The Supreme Court Takes Up Accutane Appeals and an Evidence Matter

The Supreme Court announced late last Friday that it has granted review in three more cases.  Two of those cases involve the long-running Accutane Multi-County Litigation, which the Court has addressed before, in several contexts, in McCarrell v. Hoffmann-LaRoche, Inc., 227 N.J. 569 (2017), discussed here, and Kendall v. Hoffmann-LaRoche, Inc., 209 N.J. 173 (2012), discussed here.  The third is a criminal case raising multiple evidence issues.

The two Accutane matters, both of which are called In re Accutane Litigation, were discussed here and here.  [Disclosure:  In each of those appeals, I was one of the attorneys who argued for plaintiffs in the Appellate Division].  The question presented in the first Accutane case, as phrased by the Supreme Court Clerk’s office, is “Did the trial court err in barring as scientifically unreliable the testimony of the plaintiffs’ expert witnesses?”  The Appellate Division, in a published opinion at 451 N.J. Super. 153 (App. Div. 2017), concluded that the trial court erred.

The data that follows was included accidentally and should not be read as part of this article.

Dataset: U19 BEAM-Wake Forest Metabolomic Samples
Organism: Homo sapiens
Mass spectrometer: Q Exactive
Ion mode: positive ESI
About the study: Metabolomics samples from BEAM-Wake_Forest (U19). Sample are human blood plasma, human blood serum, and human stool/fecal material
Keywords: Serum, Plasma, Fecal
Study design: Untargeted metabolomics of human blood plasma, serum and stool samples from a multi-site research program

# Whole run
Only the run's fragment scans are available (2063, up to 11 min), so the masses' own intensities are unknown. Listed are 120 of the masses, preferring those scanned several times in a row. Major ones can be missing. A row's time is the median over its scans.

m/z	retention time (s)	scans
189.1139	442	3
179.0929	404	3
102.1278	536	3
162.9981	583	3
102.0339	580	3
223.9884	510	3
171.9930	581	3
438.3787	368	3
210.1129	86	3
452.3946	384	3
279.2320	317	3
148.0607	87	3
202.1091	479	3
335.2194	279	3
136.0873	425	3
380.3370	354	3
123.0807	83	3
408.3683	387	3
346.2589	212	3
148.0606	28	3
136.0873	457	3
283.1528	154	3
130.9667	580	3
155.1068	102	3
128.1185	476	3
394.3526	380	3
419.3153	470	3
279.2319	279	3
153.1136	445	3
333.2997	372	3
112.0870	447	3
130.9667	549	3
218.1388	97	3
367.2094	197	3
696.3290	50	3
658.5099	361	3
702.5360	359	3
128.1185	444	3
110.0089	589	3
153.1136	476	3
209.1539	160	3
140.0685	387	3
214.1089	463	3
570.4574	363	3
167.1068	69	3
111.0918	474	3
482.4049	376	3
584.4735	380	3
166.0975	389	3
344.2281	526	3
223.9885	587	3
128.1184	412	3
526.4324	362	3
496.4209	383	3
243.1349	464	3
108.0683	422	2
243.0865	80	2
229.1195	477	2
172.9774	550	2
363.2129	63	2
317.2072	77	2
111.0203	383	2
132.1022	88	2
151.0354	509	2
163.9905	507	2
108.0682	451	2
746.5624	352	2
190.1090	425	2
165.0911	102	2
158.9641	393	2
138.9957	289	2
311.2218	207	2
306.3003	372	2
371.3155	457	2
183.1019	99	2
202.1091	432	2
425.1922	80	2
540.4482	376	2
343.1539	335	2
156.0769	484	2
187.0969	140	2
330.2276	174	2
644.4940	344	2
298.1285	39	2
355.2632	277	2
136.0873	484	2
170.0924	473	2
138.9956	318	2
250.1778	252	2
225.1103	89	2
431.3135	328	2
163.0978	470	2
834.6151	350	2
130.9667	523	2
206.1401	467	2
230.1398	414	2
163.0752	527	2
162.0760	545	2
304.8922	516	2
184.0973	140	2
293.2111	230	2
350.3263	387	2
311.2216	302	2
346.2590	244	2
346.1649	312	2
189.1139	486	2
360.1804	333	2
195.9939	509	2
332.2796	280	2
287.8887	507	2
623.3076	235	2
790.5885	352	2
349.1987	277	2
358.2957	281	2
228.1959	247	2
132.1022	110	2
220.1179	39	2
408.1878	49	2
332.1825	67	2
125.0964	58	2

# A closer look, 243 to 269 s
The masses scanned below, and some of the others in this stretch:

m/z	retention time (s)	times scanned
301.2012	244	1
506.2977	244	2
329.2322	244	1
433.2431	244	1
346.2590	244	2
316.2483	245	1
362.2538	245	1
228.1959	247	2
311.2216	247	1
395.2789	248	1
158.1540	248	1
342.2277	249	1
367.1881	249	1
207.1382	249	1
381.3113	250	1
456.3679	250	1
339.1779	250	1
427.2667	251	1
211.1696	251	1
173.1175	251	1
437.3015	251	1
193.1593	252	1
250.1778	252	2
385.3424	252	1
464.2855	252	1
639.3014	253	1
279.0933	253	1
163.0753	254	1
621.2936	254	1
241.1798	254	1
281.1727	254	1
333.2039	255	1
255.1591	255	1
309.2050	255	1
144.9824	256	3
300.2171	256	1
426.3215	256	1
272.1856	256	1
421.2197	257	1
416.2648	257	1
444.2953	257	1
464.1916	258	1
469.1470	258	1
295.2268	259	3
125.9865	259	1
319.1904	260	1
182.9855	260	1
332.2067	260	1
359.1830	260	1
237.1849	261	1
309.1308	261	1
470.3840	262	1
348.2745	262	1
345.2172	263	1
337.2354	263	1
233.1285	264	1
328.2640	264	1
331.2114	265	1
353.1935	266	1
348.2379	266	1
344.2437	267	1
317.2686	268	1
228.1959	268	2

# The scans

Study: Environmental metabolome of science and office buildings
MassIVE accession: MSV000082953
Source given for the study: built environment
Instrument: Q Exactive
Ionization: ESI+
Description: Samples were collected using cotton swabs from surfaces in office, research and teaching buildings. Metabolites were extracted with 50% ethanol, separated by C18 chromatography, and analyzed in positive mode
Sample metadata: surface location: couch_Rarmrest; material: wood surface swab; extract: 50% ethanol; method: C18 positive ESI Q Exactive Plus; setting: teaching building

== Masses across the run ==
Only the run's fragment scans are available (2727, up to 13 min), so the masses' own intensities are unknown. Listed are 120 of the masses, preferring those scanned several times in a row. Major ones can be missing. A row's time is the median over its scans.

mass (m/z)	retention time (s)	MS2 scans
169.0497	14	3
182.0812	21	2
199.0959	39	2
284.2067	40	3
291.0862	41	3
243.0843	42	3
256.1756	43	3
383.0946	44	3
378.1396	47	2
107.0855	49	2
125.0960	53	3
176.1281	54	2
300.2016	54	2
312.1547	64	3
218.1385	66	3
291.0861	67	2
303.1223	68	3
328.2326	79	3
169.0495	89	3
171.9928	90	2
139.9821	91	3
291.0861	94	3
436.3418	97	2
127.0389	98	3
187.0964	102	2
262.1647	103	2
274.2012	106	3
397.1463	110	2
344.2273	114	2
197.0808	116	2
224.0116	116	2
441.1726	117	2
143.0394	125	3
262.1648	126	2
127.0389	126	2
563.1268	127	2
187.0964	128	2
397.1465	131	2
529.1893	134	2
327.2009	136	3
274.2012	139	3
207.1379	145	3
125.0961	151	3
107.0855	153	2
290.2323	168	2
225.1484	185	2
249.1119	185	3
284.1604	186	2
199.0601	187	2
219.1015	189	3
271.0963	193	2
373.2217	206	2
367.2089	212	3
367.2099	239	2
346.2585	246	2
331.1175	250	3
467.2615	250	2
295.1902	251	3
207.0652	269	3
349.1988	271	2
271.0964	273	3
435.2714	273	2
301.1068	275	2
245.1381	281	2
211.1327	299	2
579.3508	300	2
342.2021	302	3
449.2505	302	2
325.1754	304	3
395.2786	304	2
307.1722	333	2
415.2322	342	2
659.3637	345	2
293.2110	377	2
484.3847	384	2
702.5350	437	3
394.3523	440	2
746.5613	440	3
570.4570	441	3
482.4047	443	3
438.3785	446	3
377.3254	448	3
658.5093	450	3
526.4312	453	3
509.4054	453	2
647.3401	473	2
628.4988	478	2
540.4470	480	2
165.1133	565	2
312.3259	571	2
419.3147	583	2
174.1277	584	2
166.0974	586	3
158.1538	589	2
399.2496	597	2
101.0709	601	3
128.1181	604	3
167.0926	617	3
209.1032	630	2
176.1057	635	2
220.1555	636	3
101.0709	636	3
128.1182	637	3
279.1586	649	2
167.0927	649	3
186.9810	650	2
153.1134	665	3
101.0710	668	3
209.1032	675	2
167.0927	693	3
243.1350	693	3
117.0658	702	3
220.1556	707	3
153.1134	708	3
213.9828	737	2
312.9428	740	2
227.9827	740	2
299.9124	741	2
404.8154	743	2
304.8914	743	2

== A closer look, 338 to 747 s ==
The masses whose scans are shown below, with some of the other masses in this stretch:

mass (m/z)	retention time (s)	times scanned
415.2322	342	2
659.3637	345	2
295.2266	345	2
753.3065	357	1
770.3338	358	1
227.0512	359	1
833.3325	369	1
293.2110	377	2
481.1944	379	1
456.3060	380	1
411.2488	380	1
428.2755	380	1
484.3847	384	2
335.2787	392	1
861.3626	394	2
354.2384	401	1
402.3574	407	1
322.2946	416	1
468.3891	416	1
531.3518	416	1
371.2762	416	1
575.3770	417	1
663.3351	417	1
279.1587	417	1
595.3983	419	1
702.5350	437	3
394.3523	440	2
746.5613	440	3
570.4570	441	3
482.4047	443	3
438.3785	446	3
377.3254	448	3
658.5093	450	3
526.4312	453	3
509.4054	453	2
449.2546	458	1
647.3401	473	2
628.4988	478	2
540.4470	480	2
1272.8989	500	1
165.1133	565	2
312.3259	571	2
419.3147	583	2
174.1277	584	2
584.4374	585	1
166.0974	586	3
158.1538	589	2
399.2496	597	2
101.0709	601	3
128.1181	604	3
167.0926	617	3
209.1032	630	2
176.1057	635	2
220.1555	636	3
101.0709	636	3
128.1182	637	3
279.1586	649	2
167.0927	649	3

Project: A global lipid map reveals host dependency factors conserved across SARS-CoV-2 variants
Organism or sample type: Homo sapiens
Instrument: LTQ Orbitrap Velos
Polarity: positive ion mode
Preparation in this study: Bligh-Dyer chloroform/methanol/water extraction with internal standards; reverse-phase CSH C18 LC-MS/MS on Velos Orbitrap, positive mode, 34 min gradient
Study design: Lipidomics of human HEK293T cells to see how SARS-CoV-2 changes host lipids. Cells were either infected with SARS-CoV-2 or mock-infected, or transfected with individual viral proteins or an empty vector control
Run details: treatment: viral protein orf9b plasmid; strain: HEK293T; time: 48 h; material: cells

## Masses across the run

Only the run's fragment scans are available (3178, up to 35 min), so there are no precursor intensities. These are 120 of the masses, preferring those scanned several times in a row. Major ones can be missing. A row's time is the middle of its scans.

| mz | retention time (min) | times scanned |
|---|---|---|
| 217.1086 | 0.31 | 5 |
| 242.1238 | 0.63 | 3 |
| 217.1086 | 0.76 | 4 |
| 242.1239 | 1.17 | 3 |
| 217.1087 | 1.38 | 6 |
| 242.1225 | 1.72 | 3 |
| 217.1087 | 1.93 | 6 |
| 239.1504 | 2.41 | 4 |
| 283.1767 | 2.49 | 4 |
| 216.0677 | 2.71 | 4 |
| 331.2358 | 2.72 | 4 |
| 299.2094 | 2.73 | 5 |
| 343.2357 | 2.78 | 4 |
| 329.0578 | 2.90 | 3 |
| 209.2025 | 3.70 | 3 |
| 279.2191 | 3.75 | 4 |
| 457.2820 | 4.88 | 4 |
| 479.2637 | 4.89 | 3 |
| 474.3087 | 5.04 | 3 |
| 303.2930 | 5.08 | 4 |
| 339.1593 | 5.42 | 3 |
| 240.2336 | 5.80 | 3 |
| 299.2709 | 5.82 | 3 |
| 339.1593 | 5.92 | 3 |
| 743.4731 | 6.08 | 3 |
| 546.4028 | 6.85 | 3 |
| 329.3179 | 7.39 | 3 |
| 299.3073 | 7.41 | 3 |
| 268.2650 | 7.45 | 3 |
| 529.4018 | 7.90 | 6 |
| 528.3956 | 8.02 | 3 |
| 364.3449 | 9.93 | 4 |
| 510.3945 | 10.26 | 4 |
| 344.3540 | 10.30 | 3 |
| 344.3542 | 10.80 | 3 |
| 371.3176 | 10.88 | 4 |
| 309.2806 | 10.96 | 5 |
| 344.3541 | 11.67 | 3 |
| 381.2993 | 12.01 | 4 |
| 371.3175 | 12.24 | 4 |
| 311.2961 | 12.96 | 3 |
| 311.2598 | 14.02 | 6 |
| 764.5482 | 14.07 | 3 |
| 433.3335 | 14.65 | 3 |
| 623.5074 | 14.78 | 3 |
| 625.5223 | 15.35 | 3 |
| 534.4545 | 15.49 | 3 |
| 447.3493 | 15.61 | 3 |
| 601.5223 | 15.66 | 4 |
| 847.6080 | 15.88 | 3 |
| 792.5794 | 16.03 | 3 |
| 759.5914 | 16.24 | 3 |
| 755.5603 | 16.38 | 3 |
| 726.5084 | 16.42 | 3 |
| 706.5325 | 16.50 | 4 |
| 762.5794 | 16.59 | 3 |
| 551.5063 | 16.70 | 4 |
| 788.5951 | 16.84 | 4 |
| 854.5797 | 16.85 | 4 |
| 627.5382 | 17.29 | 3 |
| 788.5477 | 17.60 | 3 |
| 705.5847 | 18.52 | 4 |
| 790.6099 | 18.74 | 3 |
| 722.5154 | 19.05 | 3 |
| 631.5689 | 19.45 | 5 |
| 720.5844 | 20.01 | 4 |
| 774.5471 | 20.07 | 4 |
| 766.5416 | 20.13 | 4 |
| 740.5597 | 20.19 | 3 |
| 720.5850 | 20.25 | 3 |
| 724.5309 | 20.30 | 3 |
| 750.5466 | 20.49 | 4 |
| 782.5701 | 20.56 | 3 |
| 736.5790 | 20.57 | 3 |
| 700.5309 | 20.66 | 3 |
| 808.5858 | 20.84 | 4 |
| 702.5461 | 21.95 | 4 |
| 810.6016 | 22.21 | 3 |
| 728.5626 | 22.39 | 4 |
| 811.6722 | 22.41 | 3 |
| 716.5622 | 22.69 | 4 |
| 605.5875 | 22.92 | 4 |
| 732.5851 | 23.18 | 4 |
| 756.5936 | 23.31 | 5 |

The question presented in the second Accutane matter, as to which the Court granted both defendants’ petition for certification and plaintiffs’ cross-petition, is “Was plaintiffs’ evidence regarding a failure to warn sufficient to overcome the presumption of adequacy afforded by the Products Liability Act for an FDA-approved warning; and what is the appropriate resolution of the choice-of-law issues?”  A different panel of the Appellate Division, in a lengthy unpublished opinion, held that the law of each plaintiff’s state of residence would apply to that plaintiff’s case on the issue of adequacy of warnings, that under New Jersey law, plaintiffs had adduced sufficient evidence to defeat summary judgment, and that the law of most other states called for that same result while the law of eight states resulted in an affirmance of summary judgments that the Law Division had entered in favor of defendants.

The criminal appeal is State v. Brown.  The question presented there is “Among other evidentiary issues,  did the trial court err:  when it allowed a witness to testify regarding the victim’s dying declaration under N.J.R.E. 804(b)(2); and when it refused to allow defense counsel to question a police officer about information included in the officer’s search-warrant affidavit?”  The Appellate Division rejected defendants’ arguments in an unpublished opinion, and affirmed their convictions for murder and other offenses.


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